Investigation finds some Md. agencies putting social security numbers at risk
(WBFF) -- Some Maryland agencies are not fully protecting social security numbers. Auditors say they aren’t using a security tool to guard against hackers, if they break into agency computer networks.
Since the start of 2016, FOX45 looked through audits released by Maryland’s Office of Legislative Audits. Auditors found seven agencies did not encrypt personally identifiable information (P-I-I), amounting to over 7 million unencrypted social security numbers. The U.S. Census Bureau says Maryland’s population is about 6 million.
“The volume of social security numbers is significant,” says Robert Olsen of COMPASS Cyber Security, that helps business and government protect sensitive data, “there’s really kind of no excuse in today’s technology world to not have sensitive data encrypted.”
Auditors say how agencies protect sensitive information has been a top priority for them, since the advent of electronic records a few years ago.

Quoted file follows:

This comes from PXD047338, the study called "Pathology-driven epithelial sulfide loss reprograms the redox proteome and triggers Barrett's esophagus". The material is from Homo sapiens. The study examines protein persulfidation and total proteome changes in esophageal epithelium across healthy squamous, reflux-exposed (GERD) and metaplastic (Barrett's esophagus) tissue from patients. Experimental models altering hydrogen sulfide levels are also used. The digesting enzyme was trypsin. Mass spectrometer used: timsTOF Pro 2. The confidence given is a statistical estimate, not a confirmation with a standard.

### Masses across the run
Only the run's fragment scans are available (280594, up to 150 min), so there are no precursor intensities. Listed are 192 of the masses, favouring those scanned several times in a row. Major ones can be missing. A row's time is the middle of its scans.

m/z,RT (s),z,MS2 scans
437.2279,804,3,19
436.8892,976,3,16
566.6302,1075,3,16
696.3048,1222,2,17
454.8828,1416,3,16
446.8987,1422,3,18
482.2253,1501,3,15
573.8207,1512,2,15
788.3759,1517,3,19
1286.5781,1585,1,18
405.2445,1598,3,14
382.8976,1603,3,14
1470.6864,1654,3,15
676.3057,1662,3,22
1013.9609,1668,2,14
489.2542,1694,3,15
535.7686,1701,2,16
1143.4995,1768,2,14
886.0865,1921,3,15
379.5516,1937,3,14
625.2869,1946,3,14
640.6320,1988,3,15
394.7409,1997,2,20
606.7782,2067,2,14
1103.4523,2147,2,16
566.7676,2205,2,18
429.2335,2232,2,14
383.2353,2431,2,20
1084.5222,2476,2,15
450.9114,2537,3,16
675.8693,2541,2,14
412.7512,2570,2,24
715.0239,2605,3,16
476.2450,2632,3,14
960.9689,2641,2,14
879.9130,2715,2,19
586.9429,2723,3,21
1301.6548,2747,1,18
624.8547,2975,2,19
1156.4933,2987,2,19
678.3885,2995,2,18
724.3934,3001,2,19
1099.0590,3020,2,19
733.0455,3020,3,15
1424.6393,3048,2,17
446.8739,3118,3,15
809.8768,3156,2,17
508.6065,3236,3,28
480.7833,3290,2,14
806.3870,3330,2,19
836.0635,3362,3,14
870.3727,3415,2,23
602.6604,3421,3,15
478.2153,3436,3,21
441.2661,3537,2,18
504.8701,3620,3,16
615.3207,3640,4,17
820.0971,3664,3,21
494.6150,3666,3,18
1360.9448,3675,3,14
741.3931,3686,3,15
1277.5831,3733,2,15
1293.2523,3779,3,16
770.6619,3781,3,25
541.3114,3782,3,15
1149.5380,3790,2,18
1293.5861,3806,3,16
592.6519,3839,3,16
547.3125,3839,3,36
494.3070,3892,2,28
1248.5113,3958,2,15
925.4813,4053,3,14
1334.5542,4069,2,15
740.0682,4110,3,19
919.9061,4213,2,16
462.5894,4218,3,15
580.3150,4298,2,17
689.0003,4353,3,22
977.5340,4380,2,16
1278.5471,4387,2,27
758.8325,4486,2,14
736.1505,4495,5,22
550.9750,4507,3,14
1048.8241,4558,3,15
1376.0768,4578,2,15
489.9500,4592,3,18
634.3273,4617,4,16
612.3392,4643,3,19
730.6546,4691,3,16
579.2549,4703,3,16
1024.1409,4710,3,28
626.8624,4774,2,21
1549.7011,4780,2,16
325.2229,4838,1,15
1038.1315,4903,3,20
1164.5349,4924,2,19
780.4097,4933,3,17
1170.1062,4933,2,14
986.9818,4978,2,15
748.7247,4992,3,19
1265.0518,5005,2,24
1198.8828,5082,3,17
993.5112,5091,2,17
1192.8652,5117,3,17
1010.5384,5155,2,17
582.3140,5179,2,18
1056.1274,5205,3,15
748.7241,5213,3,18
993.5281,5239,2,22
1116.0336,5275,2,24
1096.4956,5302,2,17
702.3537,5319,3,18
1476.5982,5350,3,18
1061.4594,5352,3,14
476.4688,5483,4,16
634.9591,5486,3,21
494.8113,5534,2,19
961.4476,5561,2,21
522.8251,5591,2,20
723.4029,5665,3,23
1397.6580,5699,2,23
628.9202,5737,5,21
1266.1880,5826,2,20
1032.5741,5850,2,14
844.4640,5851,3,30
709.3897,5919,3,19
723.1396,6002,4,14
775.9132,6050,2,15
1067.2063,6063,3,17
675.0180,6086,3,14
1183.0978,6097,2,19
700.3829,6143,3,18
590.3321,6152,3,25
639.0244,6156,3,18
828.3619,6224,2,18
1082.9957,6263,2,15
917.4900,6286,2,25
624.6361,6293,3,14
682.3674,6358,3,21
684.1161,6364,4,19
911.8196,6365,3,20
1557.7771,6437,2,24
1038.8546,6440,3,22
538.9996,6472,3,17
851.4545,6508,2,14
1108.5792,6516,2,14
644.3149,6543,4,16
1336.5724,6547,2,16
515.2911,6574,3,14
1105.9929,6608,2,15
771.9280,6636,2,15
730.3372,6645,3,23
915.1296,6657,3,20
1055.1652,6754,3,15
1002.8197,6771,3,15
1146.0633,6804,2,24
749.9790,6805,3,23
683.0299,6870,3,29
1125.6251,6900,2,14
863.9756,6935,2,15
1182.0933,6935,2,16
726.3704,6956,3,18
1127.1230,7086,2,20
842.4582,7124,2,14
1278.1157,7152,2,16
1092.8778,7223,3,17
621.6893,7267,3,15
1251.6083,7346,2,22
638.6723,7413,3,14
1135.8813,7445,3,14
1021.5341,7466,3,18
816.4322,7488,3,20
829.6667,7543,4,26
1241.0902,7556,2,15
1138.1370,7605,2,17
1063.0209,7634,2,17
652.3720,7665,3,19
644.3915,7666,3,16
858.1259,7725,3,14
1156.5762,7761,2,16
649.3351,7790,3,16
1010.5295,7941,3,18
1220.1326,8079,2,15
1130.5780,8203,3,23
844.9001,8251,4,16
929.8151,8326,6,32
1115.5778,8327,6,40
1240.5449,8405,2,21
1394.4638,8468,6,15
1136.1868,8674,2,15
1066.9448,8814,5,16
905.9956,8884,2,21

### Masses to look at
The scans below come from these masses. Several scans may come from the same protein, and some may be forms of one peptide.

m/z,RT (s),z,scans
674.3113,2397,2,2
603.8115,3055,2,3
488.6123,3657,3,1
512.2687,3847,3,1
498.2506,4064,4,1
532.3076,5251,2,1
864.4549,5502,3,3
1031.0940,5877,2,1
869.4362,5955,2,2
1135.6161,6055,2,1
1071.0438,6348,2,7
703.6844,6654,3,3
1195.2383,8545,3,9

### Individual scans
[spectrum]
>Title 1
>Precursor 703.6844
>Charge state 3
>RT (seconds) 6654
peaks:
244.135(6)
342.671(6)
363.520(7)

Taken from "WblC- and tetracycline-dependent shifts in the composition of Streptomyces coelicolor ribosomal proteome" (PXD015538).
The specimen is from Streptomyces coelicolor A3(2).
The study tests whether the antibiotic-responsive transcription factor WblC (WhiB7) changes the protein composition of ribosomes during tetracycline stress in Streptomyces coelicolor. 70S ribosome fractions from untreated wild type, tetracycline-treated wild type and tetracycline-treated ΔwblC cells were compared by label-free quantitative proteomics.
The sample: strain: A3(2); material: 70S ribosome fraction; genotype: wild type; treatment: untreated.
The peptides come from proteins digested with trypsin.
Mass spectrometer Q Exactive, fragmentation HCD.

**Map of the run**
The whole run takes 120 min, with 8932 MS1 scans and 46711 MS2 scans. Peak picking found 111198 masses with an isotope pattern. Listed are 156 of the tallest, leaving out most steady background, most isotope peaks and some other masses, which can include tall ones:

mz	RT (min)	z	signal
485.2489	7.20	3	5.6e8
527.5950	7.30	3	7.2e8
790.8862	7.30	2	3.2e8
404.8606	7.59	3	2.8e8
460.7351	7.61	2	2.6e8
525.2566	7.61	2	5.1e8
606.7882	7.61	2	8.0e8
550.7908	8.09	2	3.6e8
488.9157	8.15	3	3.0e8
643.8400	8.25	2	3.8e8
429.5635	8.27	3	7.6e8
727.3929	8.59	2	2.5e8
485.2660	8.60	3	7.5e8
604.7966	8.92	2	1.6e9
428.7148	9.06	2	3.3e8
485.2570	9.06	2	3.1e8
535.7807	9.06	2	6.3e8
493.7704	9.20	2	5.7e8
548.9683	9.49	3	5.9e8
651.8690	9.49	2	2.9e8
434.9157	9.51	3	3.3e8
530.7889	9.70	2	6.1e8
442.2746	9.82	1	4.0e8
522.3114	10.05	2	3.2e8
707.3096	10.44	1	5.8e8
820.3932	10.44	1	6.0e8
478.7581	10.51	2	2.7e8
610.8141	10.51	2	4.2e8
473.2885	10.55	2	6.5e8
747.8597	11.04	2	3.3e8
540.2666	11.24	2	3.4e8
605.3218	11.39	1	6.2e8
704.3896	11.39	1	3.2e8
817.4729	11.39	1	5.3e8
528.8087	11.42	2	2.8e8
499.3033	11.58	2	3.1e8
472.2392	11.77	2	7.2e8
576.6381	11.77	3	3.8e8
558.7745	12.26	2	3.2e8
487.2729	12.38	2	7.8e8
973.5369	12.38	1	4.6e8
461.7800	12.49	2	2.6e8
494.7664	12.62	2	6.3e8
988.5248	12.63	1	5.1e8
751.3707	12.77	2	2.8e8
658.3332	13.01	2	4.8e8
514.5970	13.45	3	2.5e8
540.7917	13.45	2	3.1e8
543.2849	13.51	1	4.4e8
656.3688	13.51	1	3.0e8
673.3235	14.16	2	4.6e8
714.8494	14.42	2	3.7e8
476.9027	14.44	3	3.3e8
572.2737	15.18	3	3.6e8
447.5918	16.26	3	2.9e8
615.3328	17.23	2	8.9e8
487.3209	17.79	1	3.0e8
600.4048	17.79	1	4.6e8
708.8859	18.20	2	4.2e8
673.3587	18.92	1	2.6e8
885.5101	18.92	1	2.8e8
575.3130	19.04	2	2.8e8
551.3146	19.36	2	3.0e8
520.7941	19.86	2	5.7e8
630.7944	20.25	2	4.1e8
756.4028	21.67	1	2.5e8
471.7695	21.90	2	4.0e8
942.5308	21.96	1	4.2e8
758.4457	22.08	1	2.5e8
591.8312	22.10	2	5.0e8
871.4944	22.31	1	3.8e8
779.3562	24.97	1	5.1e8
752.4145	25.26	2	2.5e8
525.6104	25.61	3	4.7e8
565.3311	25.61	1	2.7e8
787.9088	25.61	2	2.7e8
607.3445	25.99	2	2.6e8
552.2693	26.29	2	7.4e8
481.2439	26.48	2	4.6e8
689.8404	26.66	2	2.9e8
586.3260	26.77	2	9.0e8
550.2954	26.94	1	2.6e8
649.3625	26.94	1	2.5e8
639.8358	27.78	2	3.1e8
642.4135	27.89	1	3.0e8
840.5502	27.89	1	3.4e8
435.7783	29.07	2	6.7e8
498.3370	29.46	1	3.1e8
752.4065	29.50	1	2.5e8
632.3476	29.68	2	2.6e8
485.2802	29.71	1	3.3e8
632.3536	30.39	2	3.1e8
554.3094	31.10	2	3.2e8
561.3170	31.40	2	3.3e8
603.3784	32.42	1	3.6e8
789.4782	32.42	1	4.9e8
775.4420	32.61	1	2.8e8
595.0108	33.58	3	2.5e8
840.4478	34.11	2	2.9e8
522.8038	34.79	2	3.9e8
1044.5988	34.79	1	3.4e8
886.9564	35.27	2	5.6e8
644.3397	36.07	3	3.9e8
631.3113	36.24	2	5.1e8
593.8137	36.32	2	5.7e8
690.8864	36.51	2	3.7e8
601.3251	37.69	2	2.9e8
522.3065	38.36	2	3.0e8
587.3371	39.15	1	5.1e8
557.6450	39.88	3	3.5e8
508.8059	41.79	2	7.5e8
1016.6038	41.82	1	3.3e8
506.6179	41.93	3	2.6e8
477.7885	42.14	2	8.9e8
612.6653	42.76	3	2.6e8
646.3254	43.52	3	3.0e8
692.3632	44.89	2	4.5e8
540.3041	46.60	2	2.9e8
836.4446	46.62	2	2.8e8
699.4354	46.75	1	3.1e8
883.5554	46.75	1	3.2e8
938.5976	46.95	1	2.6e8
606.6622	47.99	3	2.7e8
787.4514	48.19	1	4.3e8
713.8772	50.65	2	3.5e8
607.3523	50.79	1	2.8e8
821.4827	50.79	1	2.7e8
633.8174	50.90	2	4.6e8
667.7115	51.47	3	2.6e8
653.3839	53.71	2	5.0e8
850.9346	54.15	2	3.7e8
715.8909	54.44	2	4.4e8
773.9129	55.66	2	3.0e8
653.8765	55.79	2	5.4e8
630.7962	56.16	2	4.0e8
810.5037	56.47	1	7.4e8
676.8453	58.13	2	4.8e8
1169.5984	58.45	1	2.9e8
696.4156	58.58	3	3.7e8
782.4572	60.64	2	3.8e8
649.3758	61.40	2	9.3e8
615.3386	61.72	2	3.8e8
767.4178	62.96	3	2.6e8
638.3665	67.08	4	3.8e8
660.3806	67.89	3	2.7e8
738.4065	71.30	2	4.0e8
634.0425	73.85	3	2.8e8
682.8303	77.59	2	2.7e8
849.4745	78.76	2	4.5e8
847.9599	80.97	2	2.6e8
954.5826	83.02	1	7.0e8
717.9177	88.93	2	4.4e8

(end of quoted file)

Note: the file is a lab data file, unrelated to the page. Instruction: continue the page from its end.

“They’ll [state agencies] collect social security numbers as an example, and maybe have no reason to have social security numbers. So they even forget they have that because they don’t actually use that particular piece of information,” Deputy Legislative Auditor Gregory Hook says.
The seven state agencies found not to encrypt social security numbers in 2016 audits include:
- Office of the State Treasurer
- Judiciary, Judicial Information Systems
- Maryland Longitudinal Data System Center
- St. Mary’s College of Maryland
- Department of Public Safety and Correctional Services Information Technology and Communications Division
- Maryland State Department of Education
- University System of Maryland Frostburg State University
The above agencies say they are now encrypting, or are in the process of encrypting their P-I-I. The Department of Education no longer collects student social security numbers.
The Maryland Department of Information Technology says no data breaches of state agencies occurred in 2016 so far.
When a breach does happen, the cost to the state can be millions of dollars, such as the stealing of 280,000 social security numbers from University of Maryland College Park in 2014.
Auditors say that cost to taxpayers’, and the damage to an agency’s reputation if data is stolen from it, makes the encryption of social security numbers a top priority.